The contribution of TRPC1, TRPC3, TRPC5 and TRPC6 to touch and hearing
journal contributionposted on 2023-06-09, 00:01 authored by Jane E Sexton, Terri Desmonds, Kathryn Quick, Ruth Taylor, Joel Abramowitz, Andy Forge, Corne Kros, Lutz Birnbaumer, John N Wood
Transient receptor potential channels have diverse roles in mechanosensation. Evidence is accumulating that members of the canonical subfamily of TRP channels (TRPC) are involved in touch and hearing. Characteristic features of TRP channels include their high structural homology and their propensity to form heteromeric complexes which suggests potential functional redundancy. We previously showed that TRPC3 and TRPC6 double knockout animals have deficits in light touch and hearing whilst single knockouts were apparently normal. We have extended these studies to analyse deficits in global quadruple TRPC1, 3, 5 and 6 null mutant mice. We examined both touch and hearing in behavioural and electrophysiological assays, and provide evidence that the quadruple knockout mice have larger deficits than the TRPC3 TRPC6 double knockouts. Mechano-electrical transducer currents of cochlear outer hair cells were however normal. This suggests that TRPC1, TRPC3, TRPC5 and TRPC6 channels contribute to cutaneous and auditory mechanosensation in a combinatorial manner, but have no direct role in cochlear mechanotransduction.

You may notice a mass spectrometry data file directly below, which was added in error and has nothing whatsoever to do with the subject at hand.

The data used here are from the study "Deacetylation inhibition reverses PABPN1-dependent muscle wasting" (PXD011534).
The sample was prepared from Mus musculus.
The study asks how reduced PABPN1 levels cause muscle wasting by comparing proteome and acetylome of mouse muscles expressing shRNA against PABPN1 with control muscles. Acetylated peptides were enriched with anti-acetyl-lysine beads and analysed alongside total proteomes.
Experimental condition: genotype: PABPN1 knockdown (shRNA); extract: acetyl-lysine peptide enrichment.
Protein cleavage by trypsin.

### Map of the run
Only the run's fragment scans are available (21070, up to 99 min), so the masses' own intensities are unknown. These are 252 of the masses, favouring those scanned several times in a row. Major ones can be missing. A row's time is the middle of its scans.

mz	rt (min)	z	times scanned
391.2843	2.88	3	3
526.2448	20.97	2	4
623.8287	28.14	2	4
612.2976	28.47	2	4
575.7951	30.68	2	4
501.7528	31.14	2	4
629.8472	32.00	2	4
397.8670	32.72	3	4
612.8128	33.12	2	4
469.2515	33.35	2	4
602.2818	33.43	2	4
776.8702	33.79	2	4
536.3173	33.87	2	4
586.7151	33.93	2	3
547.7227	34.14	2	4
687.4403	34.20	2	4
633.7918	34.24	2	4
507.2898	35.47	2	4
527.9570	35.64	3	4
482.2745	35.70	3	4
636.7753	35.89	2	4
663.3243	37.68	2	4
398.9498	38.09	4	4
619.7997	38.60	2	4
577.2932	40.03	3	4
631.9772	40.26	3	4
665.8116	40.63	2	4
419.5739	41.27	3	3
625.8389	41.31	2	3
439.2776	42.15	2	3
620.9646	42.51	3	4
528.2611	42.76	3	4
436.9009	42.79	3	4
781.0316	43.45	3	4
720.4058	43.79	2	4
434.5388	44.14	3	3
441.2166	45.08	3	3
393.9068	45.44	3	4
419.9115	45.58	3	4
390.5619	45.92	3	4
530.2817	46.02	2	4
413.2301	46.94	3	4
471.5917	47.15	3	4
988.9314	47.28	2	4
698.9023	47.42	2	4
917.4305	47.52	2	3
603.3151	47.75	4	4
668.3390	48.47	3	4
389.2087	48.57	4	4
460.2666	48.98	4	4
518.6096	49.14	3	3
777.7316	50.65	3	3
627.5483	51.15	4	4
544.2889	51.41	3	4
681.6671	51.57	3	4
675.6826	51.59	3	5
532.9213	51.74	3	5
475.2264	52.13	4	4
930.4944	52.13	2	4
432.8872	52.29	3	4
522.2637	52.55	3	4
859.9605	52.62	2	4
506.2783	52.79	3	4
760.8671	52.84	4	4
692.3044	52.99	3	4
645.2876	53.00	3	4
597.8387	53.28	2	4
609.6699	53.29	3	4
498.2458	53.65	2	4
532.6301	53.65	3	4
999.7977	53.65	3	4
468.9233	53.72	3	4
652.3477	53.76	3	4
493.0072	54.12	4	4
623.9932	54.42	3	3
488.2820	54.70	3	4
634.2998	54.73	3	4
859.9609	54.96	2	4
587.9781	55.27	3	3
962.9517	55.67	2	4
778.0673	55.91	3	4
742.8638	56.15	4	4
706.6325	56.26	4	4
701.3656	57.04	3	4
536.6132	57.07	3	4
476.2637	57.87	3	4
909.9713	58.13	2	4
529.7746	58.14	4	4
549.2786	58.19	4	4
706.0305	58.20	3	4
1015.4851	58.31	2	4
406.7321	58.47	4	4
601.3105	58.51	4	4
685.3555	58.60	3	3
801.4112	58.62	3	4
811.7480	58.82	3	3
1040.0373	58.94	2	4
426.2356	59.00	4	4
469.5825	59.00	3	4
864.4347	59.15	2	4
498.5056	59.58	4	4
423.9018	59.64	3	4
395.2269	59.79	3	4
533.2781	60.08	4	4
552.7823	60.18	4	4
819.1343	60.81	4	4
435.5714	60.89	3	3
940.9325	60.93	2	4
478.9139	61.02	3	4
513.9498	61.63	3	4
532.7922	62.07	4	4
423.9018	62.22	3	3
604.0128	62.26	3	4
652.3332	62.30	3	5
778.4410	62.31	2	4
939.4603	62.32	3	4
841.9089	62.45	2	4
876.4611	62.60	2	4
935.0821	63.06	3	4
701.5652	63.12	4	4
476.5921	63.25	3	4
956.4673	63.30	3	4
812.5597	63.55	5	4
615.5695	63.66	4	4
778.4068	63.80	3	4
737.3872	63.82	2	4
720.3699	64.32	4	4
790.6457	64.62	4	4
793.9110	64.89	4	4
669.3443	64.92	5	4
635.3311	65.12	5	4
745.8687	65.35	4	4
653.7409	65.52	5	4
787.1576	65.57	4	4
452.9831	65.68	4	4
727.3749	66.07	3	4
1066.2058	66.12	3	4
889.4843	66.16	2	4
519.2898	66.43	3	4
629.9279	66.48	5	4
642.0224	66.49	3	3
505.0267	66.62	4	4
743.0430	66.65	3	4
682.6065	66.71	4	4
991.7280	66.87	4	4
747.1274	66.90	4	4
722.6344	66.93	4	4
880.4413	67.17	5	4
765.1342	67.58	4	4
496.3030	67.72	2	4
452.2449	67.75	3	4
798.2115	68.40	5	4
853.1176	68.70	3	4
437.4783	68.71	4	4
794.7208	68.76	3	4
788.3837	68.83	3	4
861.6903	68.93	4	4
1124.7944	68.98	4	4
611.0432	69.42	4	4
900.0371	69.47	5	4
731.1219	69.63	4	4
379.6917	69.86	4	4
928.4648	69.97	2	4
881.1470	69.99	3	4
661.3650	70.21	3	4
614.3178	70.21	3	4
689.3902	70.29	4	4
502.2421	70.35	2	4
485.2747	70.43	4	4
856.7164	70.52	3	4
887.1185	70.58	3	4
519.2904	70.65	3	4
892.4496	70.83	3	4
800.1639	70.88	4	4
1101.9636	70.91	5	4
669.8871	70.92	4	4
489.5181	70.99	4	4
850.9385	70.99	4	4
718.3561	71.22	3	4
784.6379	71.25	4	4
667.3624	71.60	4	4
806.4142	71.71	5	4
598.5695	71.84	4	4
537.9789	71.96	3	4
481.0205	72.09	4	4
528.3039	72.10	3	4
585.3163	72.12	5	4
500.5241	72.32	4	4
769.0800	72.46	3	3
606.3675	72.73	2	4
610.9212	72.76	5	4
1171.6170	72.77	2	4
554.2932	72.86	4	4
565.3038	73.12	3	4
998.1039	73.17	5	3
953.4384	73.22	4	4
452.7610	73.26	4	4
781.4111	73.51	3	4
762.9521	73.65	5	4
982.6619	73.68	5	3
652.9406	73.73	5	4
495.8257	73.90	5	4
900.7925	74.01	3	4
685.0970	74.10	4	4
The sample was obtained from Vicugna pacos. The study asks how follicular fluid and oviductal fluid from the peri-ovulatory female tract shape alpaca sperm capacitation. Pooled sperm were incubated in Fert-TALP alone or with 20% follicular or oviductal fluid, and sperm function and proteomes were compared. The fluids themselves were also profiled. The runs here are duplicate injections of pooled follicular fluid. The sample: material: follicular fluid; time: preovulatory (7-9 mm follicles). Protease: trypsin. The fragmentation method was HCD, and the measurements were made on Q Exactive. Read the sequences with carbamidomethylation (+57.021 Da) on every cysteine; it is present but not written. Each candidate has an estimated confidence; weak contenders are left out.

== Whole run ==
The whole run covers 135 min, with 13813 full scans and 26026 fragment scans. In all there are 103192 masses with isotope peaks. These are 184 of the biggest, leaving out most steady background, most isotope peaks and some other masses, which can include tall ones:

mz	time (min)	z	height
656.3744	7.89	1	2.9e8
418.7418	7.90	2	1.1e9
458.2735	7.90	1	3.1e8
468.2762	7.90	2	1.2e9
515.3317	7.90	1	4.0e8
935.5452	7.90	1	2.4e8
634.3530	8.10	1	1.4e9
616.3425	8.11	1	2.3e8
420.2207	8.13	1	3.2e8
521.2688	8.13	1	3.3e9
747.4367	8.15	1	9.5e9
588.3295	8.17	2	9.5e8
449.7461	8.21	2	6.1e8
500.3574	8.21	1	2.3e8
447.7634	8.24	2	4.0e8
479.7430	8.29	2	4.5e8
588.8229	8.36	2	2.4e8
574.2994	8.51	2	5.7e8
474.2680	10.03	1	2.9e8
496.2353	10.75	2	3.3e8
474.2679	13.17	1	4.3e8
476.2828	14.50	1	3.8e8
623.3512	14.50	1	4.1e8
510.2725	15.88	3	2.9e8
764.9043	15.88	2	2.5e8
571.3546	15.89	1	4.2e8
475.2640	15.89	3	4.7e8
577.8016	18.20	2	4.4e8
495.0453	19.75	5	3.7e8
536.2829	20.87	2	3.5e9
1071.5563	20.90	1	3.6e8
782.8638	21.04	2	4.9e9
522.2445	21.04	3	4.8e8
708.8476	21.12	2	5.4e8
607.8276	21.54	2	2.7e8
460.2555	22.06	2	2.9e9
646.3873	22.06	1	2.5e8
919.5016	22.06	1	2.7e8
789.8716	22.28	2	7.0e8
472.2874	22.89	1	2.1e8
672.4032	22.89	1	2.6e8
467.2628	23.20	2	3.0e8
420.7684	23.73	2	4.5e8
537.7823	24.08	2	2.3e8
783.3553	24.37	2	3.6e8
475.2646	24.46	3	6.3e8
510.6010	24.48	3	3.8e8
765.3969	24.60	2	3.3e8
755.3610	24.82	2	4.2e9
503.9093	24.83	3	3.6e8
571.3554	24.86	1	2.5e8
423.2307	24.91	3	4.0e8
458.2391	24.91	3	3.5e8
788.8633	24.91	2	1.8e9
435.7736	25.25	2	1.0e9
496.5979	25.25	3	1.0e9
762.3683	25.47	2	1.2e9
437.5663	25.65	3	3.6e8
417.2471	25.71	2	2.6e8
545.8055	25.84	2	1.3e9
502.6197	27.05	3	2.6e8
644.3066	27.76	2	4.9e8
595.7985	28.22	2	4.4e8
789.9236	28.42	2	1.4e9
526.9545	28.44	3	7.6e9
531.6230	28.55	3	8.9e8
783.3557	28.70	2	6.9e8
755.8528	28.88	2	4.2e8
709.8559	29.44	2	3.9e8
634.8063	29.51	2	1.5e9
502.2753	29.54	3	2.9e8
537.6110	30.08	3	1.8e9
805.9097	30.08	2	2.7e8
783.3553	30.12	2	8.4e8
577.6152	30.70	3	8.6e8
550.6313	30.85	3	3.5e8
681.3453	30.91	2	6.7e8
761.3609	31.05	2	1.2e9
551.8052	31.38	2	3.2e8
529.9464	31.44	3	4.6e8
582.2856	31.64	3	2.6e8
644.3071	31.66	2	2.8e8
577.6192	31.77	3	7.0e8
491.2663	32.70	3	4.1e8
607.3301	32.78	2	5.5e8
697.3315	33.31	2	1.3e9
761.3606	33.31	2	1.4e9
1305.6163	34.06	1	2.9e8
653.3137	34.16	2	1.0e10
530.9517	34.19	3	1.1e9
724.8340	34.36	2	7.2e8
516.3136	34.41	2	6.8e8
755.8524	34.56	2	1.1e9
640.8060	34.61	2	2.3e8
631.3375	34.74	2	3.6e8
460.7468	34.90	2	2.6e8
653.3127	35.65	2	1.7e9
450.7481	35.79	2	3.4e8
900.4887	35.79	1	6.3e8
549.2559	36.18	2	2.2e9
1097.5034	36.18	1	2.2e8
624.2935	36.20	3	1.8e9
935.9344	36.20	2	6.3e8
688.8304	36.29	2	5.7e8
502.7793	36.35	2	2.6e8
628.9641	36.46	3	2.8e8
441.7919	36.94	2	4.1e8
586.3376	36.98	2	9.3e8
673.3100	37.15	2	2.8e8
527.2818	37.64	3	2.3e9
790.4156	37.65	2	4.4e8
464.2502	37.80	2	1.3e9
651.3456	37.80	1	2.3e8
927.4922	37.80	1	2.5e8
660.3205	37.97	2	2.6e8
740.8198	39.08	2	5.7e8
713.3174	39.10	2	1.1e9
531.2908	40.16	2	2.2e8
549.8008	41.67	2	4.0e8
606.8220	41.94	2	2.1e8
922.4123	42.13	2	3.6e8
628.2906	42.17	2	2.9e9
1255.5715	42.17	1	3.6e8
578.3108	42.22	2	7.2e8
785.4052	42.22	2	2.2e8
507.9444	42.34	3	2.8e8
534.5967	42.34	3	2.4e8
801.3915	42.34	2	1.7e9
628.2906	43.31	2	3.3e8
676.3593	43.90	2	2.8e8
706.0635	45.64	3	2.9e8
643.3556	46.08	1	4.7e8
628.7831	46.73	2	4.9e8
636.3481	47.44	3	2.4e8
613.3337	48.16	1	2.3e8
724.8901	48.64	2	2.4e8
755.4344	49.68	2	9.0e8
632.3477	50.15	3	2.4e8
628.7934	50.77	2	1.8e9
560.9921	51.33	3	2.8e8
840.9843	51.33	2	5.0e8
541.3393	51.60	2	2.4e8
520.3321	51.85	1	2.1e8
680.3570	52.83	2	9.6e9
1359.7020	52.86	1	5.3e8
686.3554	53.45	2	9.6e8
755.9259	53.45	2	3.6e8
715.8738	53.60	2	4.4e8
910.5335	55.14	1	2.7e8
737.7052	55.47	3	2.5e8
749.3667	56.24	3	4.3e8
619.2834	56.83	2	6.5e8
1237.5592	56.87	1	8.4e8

Mechanisms of aminoglyscoside ototoxicity and drug damage repair in sensory hair cells: towards the design of otoprotective strategies.; G1025; MRC-MEDICAL RESEARCH COUNCIL; MR/K005561/1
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